The other ‘new’ RMRR category EPA proposed deals with the replacement of existing equipment with equipment that serves the same function and that does not alter the basic design parameters of a unit, such as fuel consumption or maximum heat input. Such replacements would qualify for the RMRR exclusion if the replacement cost did not exceed a certain percentage of the cost of the unit. In the published rules, EPA discusses a 50 percent capital replacement threshold, as used for New Source Performance Standards (NSPS) determinations, but will consider alternate levels as well.

EPA is inviting comment on every aspect of the proposed rules, and they’re sure to get many. Supporters of RMRR reform will push for greater certainty, higher allowance percentages, and higher capital replacement thresholds. Critics of RMRR reform will push for the opposite, and undoubtedly will point out some potential pitfalls with the proposed rules. For example, if the allowance is annual rather than multi-year, would operators simply plan more outages than are necessary just to make sure they don’t lose a portion of their allowance?

Tying RMRR to maintenance costs raises flags in many quarters. “Anyone who’s followed the Enron saga can’t seriously expect a financial or cost-based approach to run smoothly and without dispute,” said Jon Lagarenne, CEO of Hamon Corp. “Basing RMRR exclusions on cost will only ensure full-time employment for thousands of accountants.” Lagarenne, whose company supplies emission control equipment, favors an age-based approach to RMRR exclusions, which will provide a “bright line” for assessing applicability.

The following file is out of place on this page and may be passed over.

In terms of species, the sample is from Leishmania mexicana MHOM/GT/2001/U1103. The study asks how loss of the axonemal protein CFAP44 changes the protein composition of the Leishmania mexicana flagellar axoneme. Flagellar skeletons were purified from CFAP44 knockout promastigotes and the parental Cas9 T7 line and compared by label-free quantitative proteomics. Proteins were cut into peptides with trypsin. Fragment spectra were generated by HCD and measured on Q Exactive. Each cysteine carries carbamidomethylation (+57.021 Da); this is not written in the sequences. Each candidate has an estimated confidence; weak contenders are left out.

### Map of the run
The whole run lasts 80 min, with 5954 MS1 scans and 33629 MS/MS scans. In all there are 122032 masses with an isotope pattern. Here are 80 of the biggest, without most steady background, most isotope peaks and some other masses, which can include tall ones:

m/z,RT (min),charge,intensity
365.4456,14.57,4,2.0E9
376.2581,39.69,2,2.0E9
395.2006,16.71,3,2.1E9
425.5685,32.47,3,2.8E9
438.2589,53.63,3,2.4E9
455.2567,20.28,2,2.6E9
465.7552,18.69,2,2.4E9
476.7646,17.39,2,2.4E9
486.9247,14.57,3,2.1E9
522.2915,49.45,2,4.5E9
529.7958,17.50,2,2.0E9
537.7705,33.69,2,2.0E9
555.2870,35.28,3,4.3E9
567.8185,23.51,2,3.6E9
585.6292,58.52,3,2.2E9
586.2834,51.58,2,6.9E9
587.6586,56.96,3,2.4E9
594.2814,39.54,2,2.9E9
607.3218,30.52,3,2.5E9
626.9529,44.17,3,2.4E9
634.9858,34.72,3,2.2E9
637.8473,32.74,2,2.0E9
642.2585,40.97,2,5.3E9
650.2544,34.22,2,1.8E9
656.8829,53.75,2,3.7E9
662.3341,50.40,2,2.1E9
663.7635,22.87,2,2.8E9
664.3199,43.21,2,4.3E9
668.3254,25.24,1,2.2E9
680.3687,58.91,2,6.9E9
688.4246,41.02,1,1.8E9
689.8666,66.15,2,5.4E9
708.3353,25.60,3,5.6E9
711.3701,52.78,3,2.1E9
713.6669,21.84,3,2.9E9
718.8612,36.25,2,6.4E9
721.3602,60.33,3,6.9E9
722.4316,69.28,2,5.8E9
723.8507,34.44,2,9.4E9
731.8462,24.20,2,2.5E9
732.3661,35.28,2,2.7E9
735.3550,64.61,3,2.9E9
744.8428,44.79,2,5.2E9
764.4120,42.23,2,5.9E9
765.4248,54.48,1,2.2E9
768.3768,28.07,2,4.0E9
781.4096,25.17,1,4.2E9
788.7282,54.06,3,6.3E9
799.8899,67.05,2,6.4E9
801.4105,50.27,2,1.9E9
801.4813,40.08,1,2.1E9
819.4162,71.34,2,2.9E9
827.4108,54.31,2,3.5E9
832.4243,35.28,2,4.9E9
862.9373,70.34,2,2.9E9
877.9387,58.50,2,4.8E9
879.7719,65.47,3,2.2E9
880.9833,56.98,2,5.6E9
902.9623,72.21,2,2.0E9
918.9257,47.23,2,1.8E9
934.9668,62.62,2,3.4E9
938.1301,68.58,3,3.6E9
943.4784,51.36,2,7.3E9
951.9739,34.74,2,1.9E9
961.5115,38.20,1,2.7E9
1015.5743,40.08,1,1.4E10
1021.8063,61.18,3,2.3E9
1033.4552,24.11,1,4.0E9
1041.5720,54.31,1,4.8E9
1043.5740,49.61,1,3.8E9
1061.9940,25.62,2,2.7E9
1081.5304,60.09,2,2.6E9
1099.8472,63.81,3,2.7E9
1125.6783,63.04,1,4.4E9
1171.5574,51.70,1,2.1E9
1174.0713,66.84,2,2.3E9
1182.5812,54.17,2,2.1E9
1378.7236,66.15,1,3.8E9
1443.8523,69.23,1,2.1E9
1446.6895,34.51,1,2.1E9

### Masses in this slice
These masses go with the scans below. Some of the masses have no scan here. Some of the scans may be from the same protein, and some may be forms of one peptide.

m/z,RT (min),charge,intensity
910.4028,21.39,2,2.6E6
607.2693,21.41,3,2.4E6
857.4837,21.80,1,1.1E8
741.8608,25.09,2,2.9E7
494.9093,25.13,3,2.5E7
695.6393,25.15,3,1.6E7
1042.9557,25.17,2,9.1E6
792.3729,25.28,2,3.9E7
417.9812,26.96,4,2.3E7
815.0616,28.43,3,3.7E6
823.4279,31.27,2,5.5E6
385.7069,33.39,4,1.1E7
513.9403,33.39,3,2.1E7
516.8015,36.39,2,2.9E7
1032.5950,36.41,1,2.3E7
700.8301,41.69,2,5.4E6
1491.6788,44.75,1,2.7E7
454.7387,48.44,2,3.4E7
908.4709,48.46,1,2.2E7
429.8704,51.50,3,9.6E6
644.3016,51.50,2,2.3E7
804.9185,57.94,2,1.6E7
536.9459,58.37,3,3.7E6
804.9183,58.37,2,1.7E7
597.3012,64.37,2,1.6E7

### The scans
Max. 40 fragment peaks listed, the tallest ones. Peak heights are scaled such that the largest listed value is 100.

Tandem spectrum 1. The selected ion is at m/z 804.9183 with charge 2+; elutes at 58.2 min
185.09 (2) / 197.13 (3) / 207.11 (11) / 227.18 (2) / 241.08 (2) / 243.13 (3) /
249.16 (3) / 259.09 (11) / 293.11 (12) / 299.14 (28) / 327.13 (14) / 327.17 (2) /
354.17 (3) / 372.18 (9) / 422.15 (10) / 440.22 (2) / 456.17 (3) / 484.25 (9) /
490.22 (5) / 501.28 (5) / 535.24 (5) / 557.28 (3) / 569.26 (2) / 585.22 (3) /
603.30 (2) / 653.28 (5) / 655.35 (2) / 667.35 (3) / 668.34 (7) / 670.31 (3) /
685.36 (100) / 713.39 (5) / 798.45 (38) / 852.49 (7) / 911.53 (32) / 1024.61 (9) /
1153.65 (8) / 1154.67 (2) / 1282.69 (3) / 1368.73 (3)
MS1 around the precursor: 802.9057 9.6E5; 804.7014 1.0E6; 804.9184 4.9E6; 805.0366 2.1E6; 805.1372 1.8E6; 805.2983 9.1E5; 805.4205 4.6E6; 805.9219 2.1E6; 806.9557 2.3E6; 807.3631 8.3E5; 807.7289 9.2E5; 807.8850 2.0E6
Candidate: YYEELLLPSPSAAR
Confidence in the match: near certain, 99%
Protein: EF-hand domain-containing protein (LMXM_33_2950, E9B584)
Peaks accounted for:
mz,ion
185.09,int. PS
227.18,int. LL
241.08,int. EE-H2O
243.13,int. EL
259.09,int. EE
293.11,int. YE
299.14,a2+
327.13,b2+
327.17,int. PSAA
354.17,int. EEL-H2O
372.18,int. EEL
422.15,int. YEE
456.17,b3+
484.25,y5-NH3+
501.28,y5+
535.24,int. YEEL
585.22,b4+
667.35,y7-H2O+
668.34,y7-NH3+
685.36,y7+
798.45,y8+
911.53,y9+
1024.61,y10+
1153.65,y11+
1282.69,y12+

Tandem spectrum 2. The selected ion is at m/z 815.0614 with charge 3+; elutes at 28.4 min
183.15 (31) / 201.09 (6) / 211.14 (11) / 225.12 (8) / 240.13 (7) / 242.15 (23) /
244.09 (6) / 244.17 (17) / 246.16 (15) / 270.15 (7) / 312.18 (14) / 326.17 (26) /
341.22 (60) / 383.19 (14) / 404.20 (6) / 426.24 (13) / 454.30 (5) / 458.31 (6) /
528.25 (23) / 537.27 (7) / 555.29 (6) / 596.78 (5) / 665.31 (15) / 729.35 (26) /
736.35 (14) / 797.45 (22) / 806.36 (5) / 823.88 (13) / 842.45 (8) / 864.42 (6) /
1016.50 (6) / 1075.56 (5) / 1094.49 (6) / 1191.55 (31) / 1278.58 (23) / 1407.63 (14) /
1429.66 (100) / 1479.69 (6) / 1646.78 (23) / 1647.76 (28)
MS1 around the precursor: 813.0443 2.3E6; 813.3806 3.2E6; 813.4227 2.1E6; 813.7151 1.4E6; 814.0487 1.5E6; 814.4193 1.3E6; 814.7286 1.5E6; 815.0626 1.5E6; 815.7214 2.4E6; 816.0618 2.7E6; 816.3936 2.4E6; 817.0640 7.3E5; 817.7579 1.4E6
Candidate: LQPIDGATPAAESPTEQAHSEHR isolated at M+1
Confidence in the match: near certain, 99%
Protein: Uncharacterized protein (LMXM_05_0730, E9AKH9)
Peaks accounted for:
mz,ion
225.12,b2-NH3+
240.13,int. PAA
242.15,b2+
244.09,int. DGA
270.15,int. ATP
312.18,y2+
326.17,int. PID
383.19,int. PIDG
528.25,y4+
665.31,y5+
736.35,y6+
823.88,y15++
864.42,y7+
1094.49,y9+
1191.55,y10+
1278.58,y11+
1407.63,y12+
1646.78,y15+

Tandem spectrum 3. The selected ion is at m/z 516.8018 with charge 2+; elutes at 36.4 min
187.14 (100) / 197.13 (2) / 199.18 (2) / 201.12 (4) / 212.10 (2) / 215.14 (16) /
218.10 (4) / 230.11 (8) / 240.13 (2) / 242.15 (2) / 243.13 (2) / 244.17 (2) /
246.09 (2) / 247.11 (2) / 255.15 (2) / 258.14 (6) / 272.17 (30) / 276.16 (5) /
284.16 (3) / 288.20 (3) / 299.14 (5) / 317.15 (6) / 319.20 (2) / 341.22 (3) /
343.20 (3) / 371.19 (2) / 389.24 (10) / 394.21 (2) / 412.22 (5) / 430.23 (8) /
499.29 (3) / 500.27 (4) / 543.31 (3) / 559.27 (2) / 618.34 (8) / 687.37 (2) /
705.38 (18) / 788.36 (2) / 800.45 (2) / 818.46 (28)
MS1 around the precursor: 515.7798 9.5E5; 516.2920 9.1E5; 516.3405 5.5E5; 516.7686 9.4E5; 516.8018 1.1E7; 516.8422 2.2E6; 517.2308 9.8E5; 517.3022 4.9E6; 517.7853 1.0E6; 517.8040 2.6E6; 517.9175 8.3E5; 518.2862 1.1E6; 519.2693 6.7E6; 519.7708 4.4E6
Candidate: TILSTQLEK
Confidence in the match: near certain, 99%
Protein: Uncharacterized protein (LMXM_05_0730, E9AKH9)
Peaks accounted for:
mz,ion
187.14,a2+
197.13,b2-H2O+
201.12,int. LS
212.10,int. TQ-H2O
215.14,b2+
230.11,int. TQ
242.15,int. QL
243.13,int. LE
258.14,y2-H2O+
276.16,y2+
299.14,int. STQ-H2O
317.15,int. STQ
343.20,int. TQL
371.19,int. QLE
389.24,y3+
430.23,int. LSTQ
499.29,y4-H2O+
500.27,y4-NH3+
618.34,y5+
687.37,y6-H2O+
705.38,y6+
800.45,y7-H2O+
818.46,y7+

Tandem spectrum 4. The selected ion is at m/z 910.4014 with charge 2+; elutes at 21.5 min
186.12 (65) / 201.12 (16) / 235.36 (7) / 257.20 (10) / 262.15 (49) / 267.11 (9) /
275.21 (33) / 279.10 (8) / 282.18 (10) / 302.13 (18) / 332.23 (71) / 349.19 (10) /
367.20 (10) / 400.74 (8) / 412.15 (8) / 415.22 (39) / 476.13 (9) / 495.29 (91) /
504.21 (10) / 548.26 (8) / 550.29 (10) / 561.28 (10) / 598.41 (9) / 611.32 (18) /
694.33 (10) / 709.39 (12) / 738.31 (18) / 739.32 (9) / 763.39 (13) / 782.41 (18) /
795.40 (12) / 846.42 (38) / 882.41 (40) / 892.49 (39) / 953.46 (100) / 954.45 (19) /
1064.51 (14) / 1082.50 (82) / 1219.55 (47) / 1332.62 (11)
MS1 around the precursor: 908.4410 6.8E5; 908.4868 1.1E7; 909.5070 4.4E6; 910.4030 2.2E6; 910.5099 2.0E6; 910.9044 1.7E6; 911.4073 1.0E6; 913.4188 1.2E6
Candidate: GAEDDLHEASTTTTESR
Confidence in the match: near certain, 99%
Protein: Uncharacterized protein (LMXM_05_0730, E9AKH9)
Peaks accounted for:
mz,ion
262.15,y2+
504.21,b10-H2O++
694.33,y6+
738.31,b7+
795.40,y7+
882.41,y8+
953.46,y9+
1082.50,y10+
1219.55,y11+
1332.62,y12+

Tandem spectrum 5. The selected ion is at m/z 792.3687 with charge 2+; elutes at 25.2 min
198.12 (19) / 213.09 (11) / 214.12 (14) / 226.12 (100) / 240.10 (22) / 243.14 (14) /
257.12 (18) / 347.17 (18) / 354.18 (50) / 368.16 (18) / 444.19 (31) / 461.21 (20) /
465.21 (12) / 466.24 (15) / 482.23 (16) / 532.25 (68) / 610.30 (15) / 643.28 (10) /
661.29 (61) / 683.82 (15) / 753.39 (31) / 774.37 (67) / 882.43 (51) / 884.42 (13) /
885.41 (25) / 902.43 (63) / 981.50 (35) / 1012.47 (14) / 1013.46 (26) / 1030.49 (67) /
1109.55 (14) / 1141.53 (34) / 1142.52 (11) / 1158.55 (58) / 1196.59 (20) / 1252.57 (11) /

Lost amid all of these details is the possibility that the published rules may be rendered immaterial. Still hanging out there in legal hyperspace is a pending U.S. Circuit Court of Appeals ruling on EPA’s finding that TVA (and several other utilities) violated NSR by illegally expanding its generating capacity without permits and pollution controls. In the latter days of the Clinton Administration, EPA appeared to be close to agreement with a number of utilities on actions it deemed illegal under NSR. When the Bush Administration entered office, these legal actions were quickly put on hold.

“If the Bush Administration had pursued these legal actions, we might have had resolution by now,” said Lagarenne. “Instead, the proposed NSR provisions will simply stall progress for at least a year. While it is possible that the courts will determine the issue, I believe it is far more likely that EPA and the utilities being sued will settle these claims, and that these settlements will really determine how NSR review impacts installation of air pollution control equipment in the next five years.”

So plant owners shouldn’t count their chickens yet. While I believe some form of NSR reform should and will be implemented, EPA’S late Christmas gift can still be returned — or possibly exchanged.

As FERC has recently stepped back from its aggressive stance on standard market rules, a similar fate may await NSR.